• 'Belle Poitevine' -- the plant has large semi-double mauve-pink flowers; very little fragrance; no hips; blackspot and powdery mildew resistant; 3 1/2 to 4 feet tall and wide.
  • Rugosa x calocarpa - large, single, purplish red flowers; 4 to 5 feet tall; produces orange-red hips with tiny spines; powdery mildew and blackspot resistant.
  • 'Frau Dagmar Hastrup' - fragrant light pink flowers; large red hips; both flowers and hips are present throughout the season; 2 to 4 feet tall; blackspot and powdery mildew resistant


The rugosa rose beginning to show its magnificent fall color.

The rugosa rose beginning to show its magnificent fall color.

© 2011 Cindy Murdoch

Comments: "What is a Rugosa Rose? Rugosa Rose Care"

Cindy Murdoch (author) from Texas on September 19, 2017:

Angela, it really is hard to diagnose issues such as this over the internet. It could be issues with watering, not enough or too much, lack of fertilizer, insects, storm damage ... etc. The list goes on and on. I hope you are able to find the problem. Rugosas are so pretty!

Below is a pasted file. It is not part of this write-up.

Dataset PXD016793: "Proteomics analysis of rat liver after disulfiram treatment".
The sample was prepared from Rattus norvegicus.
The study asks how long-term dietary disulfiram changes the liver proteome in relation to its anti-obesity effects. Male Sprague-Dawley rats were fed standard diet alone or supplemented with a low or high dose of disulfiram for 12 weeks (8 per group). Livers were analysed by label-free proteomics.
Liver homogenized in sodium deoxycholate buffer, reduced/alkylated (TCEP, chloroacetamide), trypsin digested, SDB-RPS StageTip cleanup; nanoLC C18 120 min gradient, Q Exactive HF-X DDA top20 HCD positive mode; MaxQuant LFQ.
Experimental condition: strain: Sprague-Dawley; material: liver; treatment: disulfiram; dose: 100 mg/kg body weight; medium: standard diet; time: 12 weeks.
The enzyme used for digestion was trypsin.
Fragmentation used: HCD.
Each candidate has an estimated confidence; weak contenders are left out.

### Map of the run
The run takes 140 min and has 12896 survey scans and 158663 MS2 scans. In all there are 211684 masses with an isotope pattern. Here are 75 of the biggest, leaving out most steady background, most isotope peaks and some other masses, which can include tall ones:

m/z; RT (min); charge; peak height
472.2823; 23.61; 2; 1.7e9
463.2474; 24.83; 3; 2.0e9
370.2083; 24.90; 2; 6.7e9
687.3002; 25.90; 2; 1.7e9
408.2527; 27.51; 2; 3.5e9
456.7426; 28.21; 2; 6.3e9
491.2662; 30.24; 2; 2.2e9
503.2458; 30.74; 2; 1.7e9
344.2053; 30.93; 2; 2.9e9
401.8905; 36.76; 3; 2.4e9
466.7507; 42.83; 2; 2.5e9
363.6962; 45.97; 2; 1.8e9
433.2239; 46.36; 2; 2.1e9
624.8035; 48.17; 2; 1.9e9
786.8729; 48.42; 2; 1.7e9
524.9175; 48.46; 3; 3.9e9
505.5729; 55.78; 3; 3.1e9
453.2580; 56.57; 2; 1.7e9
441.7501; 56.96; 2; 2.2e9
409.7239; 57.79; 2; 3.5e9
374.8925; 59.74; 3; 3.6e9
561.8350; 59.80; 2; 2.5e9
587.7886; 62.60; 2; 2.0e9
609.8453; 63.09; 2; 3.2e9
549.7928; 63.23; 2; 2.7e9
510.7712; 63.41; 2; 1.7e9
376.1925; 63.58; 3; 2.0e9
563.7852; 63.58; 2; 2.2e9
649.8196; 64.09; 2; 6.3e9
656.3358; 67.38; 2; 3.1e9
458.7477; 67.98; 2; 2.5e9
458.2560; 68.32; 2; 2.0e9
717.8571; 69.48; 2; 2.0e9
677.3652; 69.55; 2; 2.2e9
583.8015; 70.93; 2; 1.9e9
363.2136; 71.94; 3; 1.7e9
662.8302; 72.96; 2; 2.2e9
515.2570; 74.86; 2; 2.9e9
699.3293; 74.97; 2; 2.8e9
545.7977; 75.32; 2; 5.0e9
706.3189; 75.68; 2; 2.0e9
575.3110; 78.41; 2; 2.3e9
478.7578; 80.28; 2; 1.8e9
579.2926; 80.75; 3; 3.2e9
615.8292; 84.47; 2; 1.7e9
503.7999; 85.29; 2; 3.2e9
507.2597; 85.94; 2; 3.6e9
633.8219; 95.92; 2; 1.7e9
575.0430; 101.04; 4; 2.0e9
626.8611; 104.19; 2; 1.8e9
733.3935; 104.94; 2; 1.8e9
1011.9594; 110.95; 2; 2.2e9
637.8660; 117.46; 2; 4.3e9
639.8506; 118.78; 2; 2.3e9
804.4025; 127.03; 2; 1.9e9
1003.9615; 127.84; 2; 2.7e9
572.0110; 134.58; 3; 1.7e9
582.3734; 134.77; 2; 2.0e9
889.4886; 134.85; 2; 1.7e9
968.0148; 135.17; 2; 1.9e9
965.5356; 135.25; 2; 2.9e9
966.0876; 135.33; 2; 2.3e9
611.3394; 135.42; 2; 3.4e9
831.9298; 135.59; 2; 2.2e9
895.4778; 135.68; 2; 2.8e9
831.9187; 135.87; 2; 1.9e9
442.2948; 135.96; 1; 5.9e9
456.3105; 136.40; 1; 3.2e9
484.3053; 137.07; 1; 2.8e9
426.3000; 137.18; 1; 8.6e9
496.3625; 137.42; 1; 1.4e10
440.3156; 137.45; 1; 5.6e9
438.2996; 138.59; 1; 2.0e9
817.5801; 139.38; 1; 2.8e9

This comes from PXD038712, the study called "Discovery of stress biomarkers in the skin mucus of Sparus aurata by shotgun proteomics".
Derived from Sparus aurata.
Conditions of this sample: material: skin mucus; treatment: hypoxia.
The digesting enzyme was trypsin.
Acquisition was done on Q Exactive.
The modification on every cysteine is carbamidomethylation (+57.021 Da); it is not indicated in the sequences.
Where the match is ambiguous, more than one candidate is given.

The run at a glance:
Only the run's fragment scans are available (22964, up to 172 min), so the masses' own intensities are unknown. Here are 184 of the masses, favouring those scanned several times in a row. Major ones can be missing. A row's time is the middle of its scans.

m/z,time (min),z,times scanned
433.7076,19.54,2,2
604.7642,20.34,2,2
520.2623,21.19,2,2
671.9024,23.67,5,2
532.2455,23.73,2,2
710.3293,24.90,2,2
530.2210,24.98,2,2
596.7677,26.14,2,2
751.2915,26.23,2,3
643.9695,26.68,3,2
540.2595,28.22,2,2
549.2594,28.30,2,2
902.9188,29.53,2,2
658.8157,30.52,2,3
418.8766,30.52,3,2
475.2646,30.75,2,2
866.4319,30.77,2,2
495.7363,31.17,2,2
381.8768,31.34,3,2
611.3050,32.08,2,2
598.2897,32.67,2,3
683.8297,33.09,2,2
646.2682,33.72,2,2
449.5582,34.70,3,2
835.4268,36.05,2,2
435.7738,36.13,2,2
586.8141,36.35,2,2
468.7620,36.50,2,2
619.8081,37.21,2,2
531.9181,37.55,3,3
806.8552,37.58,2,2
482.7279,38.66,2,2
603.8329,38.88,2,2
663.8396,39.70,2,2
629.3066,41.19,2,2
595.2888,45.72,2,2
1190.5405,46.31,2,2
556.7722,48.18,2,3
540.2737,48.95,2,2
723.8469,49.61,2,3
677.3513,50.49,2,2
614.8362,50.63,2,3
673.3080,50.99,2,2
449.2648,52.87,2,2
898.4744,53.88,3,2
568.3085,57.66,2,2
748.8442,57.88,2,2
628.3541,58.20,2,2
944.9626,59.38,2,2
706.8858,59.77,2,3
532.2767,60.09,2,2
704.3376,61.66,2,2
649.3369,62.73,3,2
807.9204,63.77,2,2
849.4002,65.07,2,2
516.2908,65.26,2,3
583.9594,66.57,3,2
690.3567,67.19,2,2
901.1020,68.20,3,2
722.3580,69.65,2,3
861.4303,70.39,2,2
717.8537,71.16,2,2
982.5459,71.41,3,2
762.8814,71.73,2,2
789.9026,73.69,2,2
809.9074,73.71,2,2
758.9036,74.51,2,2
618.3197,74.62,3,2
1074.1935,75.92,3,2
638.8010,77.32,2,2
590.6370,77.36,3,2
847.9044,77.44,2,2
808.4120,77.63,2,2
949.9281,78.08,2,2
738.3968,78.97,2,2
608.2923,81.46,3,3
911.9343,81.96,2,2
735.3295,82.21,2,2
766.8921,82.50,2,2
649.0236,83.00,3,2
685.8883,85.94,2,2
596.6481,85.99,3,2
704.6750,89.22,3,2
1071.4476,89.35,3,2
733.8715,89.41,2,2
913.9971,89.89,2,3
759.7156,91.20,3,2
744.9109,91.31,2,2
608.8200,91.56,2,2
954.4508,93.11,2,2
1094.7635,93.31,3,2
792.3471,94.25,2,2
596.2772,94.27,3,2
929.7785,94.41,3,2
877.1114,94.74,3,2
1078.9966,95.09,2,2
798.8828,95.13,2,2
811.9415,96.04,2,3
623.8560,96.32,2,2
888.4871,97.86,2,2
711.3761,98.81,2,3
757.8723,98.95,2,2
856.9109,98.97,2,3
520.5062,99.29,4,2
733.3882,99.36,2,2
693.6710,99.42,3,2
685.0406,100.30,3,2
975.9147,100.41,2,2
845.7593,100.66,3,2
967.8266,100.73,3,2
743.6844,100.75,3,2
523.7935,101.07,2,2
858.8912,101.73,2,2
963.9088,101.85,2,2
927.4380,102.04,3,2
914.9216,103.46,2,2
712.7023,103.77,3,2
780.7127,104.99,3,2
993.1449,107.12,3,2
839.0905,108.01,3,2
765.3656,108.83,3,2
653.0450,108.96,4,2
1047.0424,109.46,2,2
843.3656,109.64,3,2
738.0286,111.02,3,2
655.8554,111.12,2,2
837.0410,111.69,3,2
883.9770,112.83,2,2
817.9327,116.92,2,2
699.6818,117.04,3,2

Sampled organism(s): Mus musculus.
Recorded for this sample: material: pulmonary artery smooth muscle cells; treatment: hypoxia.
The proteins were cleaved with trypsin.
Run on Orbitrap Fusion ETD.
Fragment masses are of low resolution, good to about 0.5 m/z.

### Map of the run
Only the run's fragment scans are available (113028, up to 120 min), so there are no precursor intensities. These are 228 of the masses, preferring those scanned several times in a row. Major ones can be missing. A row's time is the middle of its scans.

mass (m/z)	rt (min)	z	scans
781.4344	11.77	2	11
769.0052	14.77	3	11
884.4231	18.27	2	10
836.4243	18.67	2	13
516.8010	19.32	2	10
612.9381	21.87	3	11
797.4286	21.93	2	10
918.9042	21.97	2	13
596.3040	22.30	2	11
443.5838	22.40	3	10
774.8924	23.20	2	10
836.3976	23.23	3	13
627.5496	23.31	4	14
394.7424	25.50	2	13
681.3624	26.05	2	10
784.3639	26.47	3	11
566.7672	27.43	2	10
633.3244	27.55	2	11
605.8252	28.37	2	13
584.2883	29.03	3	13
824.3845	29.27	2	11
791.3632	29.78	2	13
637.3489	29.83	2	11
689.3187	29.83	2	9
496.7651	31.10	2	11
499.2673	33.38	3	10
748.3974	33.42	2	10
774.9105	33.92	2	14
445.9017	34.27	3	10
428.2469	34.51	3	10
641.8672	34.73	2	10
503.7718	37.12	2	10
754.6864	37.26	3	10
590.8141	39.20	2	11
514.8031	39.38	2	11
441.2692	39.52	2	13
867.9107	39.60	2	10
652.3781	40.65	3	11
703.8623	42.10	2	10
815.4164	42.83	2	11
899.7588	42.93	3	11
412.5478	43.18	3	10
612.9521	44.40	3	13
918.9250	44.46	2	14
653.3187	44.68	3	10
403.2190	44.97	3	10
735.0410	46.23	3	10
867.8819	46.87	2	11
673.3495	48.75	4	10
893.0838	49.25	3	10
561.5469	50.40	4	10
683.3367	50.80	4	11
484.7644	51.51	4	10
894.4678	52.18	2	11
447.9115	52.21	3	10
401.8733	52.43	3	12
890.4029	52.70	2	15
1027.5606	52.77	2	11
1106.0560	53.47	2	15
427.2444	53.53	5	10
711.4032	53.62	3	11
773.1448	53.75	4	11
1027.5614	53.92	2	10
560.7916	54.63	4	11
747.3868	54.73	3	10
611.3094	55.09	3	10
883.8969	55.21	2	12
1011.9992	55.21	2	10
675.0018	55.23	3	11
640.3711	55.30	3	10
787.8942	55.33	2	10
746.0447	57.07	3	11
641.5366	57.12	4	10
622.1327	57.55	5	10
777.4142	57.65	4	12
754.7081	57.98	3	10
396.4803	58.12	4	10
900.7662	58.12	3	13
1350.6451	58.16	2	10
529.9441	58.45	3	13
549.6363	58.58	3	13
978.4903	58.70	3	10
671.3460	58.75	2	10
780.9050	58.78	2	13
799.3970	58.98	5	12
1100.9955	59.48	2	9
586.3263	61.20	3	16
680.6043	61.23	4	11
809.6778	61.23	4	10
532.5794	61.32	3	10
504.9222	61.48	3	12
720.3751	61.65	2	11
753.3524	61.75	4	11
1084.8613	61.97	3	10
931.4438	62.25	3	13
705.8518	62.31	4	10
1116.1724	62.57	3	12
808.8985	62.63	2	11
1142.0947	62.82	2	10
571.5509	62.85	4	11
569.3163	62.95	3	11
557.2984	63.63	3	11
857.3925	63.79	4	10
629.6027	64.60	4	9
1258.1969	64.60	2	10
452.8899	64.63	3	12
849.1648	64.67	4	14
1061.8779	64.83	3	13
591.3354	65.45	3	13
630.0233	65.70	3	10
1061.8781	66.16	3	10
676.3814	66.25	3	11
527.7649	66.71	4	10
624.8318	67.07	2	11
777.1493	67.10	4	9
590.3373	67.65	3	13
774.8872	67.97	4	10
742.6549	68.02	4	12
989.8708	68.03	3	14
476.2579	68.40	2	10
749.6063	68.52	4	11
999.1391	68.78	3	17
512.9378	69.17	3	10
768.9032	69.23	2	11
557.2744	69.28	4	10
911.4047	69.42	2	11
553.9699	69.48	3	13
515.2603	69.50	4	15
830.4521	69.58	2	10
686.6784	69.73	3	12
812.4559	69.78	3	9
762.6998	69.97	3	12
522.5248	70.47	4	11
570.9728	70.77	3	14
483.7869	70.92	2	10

Angela Pennell on September 07, 2017:

Sections of my Rugosa rose bush is dying off. What's happening?

Eileen on July 09, 2017:

I have had problems with my rugosas. Most notably the buds turn yellow and do not mature.

You stated that they do well with a fertilizing and spraying program. Yet, later on you discourage this. Also, the grower (Heirloom Roses in WA) discourages use of pesticides. They recommend a daily spray of water in the early am to knock off the pests. Would like to see a response and thank you!

Cindy Murdoch (author) from Texas on March 07, 2012:

Nare Anthony - This is not a rose you would use as a cut rose, but it is great for wildlife. This is one of the reasons I really love this rose!

Nare Gevorgyan on March 06, 2012:

This is just so awesome! I had never heard of this rose :)

Cindy Murdoch (author) from Texas on December 27, 2011:

davenmidtown - every seed catalog and book store is like that for me. Oh and let's not forget the candy store!

I haven't heard of that catalog. I will definitely check it out!

David Stillwell from Sacramento, California on December 27, 2011: